The mayor presents a proposed budget of $1.045 billion to the Maui City Council

File screenshot of Mayor Michael Victorino hosting an online meeting.

Maui Mayor Michael Victorino presented his proposed $1.045 billion budget to Maui County Council on Thursday. This represents an increase of $206.1 million over fiscal 2022, or a 23.9% increase.

Fiscal 2023 revenue will fund a proposed operating budget of $794 million (an increase of $110.8 million or 16.2%); and a $251 million capital improvement budget.

He said the proposed budget will retain all necessary district services.

“To support hard-working families,” Mayor Victorino said, proposing adjustments to the tax rate for owner-occupied property and adjustments to property tax rates for other classifications.

Once again, $10 million will be allocated for nationwide expenses, particularly for recovery and relief efforts for COVID-19 and other unforeseen events. He also proposed an increase in the emergency fund, targeting a $3.4 million allocation to mitigate and respond to emergencies without impacting funding or other services.


Highlights include the following:


  • $2.94 million for the Affordable Housing Fund
  • $1 Million First-Time Homebuyer Program – The program provides up to $30,000 in down payment assistance for new homeowners.
  • $1.5 million for feasibility studies on county-owned land to determine infrastructure needs for achievable housing.
  • $1 million to start work on the Imi Kala St. expansion – a key element in the future development of accessible housing.
  • $2 million to rehabilitate culverts and drainage on Waiʻale Road to create future accessible housing in Wailuku.

Culture and Art:

  • $43 million in general debentures for Hālau by ʻŌiwi Art to promote the art of hula and other cultural practices.
  • $200,000 in support of Hālau Keʻalaokamaile’s capital campaign.
  • $150,000 to the Kaʻahumanu Church in Wailuku to help restore the deteriorating structure.
  • $150,000 to the Bailey House Museum in support of restoration work.

Parks and Recreation Facilities:

  • $10 million War Memorial Gym – repairs to structure, replacement of floors and bleachers, installation of air conditioning.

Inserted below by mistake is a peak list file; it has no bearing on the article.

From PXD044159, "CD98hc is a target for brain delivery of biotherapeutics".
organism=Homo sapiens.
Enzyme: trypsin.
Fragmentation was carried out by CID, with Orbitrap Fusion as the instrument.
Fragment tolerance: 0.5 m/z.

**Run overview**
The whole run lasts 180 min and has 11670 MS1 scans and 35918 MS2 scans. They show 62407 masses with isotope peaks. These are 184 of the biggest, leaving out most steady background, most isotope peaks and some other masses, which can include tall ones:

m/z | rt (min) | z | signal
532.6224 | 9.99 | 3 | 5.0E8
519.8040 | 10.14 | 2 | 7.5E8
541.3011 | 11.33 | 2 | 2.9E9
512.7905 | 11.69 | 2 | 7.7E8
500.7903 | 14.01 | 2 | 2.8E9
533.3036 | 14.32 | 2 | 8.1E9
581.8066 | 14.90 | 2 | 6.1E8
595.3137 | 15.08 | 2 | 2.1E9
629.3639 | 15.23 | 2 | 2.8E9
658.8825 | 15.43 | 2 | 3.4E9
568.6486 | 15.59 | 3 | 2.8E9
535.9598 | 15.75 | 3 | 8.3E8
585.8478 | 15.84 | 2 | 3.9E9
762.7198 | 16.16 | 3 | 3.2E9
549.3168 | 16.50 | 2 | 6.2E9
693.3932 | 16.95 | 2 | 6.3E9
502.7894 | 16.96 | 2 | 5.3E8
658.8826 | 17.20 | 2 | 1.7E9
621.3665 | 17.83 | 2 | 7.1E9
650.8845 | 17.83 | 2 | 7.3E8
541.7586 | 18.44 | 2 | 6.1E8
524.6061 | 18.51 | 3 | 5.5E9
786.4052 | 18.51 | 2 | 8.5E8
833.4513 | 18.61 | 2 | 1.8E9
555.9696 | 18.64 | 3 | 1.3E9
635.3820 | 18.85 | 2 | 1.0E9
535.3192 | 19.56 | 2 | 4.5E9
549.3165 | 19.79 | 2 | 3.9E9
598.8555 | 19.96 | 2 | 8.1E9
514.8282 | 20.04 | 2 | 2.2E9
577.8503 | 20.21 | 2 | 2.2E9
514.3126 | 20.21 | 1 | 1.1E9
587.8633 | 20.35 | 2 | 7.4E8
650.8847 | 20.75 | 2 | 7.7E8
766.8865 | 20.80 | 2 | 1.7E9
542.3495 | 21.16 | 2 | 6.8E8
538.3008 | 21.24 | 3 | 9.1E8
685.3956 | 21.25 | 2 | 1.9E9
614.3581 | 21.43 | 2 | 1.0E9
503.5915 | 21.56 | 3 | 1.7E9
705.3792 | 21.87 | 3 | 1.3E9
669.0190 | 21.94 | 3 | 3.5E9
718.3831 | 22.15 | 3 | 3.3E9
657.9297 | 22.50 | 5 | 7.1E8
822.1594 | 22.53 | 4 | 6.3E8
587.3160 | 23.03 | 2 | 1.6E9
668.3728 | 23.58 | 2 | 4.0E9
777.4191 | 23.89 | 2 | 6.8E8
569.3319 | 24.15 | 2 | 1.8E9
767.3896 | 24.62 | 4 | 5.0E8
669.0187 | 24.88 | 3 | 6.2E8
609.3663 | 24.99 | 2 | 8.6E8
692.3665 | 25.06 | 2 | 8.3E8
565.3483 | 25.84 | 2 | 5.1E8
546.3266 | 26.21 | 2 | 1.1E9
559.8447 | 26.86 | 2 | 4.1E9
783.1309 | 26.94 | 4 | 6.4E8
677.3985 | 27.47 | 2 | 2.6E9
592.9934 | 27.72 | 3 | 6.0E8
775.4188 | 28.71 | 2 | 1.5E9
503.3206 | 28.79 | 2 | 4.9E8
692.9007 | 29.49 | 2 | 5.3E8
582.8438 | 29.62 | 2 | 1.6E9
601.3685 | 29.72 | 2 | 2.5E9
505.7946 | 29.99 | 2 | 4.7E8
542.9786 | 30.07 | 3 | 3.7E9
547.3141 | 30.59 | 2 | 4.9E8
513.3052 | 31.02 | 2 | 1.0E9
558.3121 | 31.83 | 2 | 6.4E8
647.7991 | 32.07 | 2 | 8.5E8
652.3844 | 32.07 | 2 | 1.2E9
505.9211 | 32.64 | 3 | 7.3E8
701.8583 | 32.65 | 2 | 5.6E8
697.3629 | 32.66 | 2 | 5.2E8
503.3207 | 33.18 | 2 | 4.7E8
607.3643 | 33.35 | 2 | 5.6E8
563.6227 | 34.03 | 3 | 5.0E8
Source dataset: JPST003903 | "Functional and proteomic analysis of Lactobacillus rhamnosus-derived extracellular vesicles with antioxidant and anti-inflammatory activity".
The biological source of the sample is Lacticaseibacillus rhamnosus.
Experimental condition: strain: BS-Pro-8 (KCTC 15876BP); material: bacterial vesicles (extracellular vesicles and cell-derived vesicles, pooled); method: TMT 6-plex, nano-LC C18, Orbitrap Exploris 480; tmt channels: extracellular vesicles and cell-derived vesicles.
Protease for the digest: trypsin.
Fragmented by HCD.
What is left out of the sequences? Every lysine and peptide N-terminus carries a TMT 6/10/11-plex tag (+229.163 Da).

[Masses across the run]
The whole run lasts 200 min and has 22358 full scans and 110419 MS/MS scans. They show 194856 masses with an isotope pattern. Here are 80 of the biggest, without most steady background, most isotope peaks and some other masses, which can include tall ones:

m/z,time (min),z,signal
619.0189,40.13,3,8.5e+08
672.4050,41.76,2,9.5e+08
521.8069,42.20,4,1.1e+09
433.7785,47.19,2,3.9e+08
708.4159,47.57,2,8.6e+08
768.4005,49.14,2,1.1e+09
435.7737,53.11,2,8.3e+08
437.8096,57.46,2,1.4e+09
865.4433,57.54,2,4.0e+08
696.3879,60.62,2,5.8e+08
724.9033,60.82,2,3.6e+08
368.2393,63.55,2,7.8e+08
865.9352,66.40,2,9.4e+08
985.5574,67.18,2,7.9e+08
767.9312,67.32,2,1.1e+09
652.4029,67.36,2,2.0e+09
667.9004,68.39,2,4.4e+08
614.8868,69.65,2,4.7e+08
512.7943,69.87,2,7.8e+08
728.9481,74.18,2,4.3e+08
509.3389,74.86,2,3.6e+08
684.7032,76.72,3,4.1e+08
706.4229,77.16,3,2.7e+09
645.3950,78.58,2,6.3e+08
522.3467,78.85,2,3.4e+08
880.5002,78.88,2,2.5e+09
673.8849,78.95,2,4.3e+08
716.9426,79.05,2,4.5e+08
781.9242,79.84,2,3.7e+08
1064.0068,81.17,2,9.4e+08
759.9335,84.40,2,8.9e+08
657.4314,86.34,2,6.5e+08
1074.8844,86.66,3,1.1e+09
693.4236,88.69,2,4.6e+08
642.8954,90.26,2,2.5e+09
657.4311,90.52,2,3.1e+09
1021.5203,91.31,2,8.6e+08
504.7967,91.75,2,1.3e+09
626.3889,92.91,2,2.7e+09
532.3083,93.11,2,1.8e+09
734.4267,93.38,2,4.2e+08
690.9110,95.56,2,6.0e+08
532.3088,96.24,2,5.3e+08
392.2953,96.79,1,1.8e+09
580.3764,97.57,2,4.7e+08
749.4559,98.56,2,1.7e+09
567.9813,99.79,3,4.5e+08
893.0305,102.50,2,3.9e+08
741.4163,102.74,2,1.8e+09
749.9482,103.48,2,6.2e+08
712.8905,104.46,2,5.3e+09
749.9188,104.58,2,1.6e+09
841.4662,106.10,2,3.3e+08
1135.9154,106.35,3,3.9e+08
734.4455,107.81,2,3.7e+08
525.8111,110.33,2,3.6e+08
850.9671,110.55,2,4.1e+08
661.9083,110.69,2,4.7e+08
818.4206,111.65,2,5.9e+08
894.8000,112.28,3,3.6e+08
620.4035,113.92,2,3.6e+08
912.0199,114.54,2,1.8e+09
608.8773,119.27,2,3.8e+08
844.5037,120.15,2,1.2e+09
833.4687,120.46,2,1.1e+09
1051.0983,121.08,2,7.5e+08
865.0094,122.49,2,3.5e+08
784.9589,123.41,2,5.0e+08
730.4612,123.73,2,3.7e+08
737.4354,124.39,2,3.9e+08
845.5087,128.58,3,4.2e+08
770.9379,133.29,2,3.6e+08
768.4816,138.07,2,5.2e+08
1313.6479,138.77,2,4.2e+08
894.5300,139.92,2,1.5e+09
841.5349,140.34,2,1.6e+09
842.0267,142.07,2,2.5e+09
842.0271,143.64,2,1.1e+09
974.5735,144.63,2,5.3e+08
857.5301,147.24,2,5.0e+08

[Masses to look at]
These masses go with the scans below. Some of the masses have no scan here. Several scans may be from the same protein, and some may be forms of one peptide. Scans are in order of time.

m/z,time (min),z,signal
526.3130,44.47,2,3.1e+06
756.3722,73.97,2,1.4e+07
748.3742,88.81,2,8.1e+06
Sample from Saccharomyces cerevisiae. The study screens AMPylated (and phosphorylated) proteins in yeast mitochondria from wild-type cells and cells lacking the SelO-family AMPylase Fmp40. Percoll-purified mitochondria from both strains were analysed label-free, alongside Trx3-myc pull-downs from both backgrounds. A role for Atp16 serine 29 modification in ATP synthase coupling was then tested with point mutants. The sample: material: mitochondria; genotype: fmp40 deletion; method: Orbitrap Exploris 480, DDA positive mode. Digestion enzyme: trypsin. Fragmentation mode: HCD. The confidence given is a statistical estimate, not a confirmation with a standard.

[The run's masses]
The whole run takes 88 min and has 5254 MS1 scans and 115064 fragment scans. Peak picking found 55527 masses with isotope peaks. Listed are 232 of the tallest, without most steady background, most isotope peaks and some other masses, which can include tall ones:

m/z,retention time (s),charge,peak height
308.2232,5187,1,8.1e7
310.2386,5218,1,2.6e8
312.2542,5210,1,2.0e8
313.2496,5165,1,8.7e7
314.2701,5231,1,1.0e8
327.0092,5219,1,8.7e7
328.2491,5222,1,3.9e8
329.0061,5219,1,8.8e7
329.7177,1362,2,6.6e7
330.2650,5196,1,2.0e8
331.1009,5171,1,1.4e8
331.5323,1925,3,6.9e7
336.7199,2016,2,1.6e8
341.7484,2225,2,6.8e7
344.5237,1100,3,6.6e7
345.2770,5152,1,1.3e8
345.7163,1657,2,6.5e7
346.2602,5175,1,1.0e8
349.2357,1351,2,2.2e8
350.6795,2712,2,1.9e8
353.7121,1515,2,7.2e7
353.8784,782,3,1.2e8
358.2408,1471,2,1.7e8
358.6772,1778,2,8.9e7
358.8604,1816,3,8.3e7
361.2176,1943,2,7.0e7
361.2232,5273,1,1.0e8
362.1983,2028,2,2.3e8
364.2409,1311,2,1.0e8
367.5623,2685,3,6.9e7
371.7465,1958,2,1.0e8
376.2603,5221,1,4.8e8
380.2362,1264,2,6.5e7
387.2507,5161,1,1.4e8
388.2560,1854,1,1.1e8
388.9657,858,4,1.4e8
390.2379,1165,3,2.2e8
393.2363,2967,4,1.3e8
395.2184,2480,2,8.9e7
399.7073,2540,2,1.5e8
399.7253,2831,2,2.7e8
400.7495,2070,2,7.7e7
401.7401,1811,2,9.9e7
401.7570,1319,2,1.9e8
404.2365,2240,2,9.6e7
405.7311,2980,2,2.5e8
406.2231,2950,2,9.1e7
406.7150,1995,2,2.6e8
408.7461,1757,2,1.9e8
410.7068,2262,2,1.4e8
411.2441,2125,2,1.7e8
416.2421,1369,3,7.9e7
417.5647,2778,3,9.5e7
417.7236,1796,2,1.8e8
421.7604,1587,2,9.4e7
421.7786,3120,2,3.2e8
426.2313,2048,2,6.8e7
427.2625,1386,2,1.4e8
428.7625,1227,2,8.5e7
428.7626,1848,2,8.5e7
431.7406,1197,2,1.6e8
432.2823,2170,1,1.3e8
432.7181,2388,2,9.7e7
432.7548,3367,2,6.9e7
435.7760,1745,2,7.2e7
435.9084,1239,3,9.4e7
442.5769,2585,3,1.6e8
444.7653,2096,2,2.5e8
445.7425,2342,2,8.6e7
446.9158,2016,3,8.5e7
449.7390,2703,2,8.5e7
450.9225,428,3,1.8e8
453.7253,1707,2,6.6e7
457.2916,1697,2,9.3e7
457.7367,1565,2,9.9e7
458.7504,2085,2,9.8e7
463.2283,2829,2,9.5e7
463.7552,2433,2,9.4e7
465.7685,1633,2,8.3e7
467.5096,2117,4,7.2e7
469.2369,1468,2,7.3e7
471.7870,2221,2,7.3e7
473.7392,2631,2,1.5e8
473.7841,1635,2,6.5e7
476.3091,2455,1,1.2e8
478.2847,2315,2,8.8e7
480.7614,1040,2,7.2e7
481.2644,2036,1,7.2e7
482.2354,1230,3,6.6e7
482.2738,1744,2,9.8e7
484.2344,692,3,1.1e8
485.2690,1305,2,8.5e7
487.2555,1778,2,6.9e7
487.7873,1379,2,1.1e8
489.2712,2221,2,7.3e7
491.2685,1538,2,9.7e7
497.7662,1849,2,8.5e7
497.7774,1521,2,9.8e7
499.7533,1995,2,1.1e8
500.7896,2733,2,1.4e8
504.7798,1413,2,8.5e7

• $7.2 million War Memorial Stadium.
  • Funds requested to evaluate the acquisition of 52 acres to create a new Pulelehua County Park.


  • $33.1 million for road improvements – including the design for the reconstruction of Lower Main Street, Lahainaluna Road, South Kīhei Road and Makawao Ave.; Construction of Lower Kula Road and Pukalani Terrace subdivision; and improvements to Kamehameha and Wākea avenues.
  • $5 million for water transmission improvements in Upper Kula.
  • $5 million to expand recycled water in West Maui.
  • $3.1 million for process expansion at R-1 Wastewater Reclamation Plant in Lahaina.

Public safety:

  • Improved training and appropriate equipment for firefighters, police officers, marine safety officers and emergency management personnel.

Climate change, resilience, sustainability:

  • $1.3 million to implement recommendations from various climate change, resilience and sustainability studies and plans.

The proposed operating budget provides for a total of 157 expansion sites from all sources and means. Mayor Victorino noted, “Our departments have done more with less while being creative to meet the needs of our community.” The budget proposes 36.5 equivalent employees to expand services at the county’s beach parks.

With the impact of COVID-19, Mayor Victorino said it was “more important than ever” to diversify the economy. This includes a commitment to support diversified agriculture through a $1.5 million micro-grant program, $450,000 for Kula Agricultural Park and $1 million for Lānaʻi Agricultural Park.

Mayor Victorino noted that the budget also includes $1.3 million for agricultural advancement and technology in support of the Maui Farm Bureau, Farmers Union United and Hawaiʻi Taro Farm, LLC.


“I firmly believe that with responsible planning and the right investments, together we can restore essential services today while laying the foundation for a healthy, thriving community for generations to come,” he said in a letter to the council.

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